Overall, more people think their local area is doing a good job than a poor job meeting the needs of older adults when it comes to many services, including health care, healthy food and nutrition, social activities, transportation, and in-home supports, according to a new study from The Associated Press-NORC Center for Public Affairs Research.
Crucially, however, it finds that non-white adults and those in lower-income households hold more negative evaluations of how well their community provides many of these services.
Looking specifically at health care services, more than half of all adults think their local area does a good job providing access to pharmacies, primary care doctors, urgent care, and dental and vision care for older adults. But, non-white people are less likely than white people to think their area does a good job.
Much of the public, though, expresses uncertainty about how well their area is meeting the needs of their community’s older adults. In particular, there is a great deal of uncertainty around the availability of health care services like mental health supports and home health aides. Uncertainty about the availability of these and other health care services is especially high among those age 18-59, and while this group might not yet need assistance related to aging, many of these adults will find themselves providing care to an aging loved one in the coming years.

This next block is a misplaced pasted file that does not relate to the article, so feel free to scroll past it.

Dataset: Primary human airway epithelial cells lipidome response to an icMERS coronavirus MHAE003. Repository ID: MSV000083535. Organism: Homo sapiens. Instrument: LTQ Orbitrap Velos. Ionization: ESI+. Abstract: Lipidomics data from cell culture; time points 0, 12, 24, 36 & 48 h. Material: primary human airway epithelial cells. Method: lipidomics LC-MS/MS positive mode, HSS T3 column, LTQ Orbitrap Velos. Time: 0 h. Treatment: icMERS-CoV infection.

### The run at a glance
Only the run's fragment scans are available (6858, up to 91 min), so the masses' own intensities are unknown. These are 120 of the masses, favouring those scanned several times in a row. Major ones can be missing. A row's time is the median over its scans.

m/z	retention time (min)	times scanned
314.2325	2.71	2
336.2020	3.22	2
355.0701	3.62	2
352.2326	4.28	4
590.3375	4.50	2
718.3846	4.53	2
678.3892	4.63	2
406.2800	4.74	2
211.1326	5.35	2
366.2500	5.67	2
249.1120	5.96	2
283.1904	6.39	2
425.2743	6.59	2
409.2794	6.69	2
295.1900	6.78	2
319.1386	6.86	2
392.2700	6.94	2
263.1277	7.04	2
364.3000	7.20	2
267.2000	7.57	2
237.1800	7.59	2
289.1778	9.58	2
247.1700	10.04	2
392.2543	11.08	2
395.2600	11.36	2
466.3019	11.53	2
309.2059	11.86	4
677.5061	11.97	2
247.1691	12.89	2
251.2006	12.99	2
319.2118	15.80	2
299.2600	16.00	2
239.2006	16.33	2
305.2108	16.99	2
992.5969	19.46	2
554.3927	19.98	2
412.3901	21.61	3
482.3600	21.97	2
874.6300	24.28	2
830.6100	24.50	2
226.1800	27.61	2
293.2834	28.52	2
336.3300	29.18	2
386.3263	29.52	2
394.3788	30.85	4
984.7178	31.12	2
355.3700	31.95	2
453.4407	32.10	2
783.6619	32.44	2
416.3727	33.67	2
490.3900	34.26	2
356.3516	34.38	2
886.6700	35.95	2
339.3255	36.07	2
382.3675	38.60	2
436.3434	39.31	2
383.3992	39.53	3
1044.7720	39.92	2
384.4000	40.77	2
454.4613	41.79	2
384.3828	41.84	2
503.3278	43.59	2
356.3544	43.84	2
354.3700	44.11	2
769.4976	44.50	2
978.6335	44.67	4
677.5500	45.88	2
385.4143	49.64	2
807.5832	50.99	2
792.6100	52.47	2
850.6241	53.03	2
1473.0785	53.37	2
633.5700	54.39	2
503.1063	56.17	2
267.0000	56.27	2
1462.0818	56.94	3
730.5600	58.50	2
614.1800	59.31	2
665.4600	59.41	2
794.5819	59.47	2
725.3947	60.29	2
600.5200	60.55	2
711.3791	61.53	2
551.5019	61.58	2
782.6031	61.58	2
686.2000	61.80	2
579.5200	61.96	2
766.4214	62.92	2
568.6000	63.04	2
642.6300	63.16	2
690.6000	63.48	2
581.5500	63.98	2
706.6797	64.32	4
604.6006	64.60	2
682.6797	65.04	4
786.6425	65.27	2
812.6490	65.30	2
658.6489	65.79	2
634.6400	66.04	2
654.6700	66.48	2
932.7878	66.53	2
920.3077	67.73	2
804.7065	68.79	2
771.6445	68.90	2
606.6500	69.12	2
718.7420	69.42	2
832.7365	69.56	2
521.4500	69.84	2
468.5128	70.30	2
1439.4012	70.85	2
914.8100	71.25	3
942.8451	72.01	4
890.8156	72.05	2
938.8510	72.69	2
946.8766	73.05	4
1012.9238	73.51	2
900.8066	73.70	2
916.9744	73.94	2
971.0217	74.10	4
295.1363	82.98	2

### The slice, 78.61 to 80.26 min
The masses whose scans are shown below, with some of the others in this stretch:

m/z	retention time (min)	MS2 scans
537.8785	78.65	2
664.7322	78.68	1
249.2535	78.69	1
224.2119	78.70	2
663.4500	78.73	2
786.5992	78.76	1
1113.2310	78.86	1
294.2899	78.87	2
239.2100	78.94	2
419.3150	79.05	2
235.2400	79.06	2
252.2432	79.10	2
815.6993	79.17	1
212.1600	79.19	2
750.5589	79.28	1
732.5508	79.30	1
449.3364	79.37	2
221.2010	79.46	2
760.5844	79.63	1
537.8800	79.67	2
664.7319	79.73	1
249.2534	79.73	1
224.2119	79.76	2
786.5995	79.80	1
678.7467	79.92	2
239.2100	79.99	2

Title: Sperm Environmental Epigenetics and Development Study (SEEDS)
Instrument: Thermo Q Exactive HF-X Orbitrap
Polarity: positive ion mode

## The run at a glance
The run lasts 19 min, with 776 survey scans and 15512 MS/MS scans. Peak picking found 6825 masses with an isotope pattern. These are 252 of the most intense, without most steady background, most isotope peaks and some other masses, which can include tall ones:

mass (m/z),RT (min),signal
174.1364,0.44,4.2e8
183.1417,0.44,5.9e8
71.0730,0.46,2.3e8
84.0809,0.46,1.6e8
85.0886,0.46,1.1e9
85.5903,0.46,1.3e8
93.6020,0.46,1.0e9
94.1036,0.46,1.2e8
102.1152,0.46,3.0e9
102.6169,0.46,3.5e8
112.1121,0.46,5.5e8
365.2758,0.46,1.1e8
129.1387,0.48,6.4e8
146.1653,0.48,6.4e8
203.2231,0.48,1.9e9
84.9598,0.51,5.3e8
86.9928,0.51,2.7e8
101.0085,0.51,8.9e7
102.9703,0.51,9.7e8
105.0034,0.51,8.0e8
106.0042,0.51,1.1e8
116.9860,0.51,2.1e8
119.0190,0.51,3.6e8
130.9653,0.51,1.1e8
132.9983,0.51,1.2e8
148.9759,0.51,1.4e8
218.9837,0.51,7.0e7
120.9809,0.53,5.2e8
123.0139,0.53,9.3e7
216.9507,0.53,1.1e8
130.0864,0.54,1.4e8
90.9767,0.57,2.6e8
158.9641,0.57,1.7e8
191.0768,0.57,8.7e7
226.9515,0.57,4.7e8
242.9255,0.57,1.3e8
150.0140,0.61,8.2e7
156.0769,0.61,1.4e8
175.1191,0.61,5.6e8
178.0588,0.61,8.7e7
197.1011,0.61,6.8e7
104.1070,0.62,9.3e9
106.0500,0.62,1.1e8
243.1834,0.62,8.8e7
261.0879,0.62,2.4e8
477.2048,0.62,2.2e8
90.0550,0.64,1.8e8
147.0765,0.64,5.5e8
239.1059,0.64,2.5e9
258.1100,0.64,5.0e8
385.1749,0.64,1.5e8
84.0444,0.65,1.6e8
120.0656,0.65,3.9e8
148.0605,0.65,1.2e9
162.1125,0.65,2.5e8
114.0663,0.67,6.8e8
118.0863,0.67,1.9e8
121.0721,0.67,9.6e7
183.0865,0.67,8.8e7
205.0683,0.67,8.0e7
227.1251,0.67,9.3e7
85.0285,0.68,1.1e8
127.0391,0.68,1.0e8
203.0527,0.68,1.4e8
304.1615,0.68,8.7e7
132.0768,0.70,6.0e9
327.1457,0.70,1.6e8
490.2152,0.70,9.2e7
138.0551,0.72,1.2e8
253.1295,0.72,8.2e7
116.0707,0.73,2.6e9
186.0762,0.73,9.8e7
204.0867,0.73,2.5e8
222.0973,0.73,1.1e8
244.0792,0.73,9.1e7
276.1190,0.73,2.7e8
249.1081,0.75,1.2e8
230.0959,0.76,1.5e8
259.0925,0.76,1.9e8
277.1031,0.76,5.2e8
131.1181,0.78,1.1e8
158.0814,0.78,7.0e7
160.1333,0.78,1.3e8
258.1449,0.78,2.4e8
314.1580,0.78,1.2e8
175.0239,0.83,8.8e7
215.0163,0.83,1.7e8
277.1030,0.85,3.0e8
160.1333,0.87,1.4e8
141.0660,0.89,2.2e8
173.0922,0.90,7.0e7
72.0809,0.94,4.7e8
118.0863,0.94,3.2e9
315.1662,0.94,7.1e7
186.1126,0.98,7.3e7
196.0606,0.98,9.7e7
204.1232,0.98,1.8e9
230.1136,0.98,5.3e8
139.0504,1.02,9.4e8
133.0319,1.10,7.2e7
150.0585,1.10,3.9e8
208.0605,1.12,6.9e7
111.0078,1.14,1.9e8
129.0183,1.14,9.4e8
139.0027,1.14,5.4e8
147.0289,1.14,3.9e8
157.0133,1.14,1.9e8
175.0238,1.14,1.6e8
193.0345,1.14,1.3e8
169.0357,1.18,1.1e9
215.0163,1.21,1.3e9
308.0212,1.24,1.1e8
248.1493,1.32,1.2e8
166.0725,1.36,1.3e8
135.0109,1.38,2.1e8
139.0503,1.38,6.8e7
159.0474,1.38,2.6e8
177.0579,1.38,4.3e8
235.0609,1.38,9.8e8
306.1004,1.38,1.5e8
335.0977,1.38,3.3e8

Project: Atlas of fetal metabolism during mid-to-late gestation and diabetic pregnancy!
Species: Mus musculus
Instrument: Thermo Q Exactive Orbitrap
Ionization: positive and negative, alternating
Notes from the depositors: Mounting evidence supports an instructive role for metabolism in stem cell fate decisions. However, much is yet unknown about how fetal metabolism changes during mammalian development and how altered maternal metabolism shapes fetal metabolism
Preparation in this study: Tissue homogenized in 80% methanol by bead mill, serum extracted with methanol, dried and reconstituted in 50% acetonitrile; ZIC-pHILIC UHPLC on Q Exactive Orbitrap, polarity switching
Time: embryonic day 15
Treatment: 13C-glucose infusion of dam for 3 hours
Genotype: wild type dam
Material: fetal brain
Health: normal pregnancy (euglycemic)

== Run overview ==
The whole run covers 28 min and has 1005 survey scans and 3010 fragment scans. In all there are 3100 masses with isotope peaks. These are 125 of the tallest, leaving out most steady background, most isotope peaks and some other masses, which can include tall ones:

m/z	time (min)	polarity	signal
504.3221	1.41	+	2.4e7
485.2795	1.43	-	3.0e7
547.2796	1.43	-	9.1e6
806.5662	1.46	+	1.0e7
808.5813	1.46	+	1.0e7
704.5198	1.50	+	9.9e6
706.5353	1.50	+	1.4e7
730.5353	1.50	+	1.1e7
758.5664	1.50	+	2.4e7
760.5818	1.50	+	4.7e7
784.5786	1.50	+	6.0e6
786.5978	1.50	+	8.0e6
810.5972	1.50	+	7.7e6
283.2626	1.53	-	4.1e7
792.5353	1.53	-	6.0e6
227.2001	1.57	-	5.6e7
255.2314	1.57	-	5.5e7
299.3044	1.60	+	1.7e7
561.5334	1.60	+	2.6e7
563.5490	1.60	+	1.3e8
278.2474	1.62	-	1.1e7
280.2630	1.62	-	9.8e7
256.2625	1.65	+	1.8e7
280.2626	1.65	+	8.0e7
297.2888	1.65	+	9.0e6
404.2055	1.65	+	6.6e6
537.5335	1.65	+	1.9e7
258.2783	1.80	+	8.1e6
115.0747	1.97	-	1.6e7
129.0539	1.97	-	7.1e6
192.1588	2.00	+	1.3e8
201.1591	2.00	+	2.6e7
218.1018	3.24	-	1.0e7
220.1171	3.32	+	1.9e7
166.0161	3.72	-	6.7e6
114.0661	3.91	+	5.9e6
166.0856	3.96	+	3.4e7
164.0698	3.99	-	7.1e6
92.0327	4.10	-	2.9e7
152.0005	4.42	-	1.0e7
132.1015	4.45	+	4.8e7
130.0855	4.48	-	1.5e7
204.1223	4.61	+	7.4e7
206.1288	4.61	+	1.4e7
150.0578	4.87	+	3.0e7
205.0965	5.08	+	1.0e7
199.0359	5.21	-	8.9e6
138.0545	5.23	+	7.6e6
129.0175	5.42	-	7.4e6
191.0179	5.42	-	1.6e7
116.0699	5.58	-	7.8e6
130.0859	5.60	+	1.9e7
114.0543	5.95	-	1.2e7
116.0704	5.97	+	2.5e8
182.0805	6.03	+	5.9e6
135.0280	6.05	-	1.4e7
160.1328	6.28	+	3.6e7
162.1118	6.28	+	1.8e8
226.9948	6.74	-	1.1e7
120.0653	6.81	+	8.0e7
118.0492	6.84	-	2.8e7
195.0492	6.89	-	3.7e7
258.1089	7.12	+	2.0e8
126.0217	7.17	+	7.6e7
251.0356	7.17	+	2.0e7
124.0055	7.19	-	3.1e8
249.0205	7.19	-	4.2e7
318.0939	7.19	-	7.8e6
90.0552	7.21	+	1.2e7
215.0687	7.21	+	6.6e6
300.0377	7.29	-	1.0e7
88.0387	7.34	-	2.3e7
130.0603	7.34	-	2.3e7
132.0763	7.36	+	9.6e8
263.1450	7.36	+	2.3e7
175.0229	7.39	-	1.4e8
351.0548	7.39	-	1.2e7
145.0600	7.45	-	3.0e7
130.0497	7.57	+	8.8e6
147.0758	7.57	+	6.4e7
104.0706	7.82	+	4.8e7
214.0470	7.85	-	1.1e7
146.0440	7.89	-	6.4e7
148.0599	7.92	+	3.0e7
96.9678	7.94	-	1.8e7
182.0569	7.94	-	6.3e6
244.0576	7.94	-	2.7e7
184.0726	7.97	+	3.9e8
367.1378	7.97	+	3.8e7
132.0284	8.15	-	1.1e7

Help from trusted personal networks is also critical to aging at home, and most adults report having people outside their household whom they can rely on for help when they need it, like when they are sick, for emotional support, or for other minor emergencies. However, those with lower incomes are less likely to have a large group of trusted people to turn to outside their home.
The COVID-19 pandemic disrupted many aspects of society and continues to do so. During the current phase of the pandemic, just 53% describe their local area as mostly or completely recovered, and even fewer think places of worship, businesses, or civic organizations specifically have recovered. Non-white adults, those with lower incomes, and those living in urban areas describe lower levels of recovery in their local area. Coupled with poorer access to health care and smaller trusted networks, the study underscores the greater difficulties these groups face aging at home.
For further detail, see the full report on the AP-NORC poll here.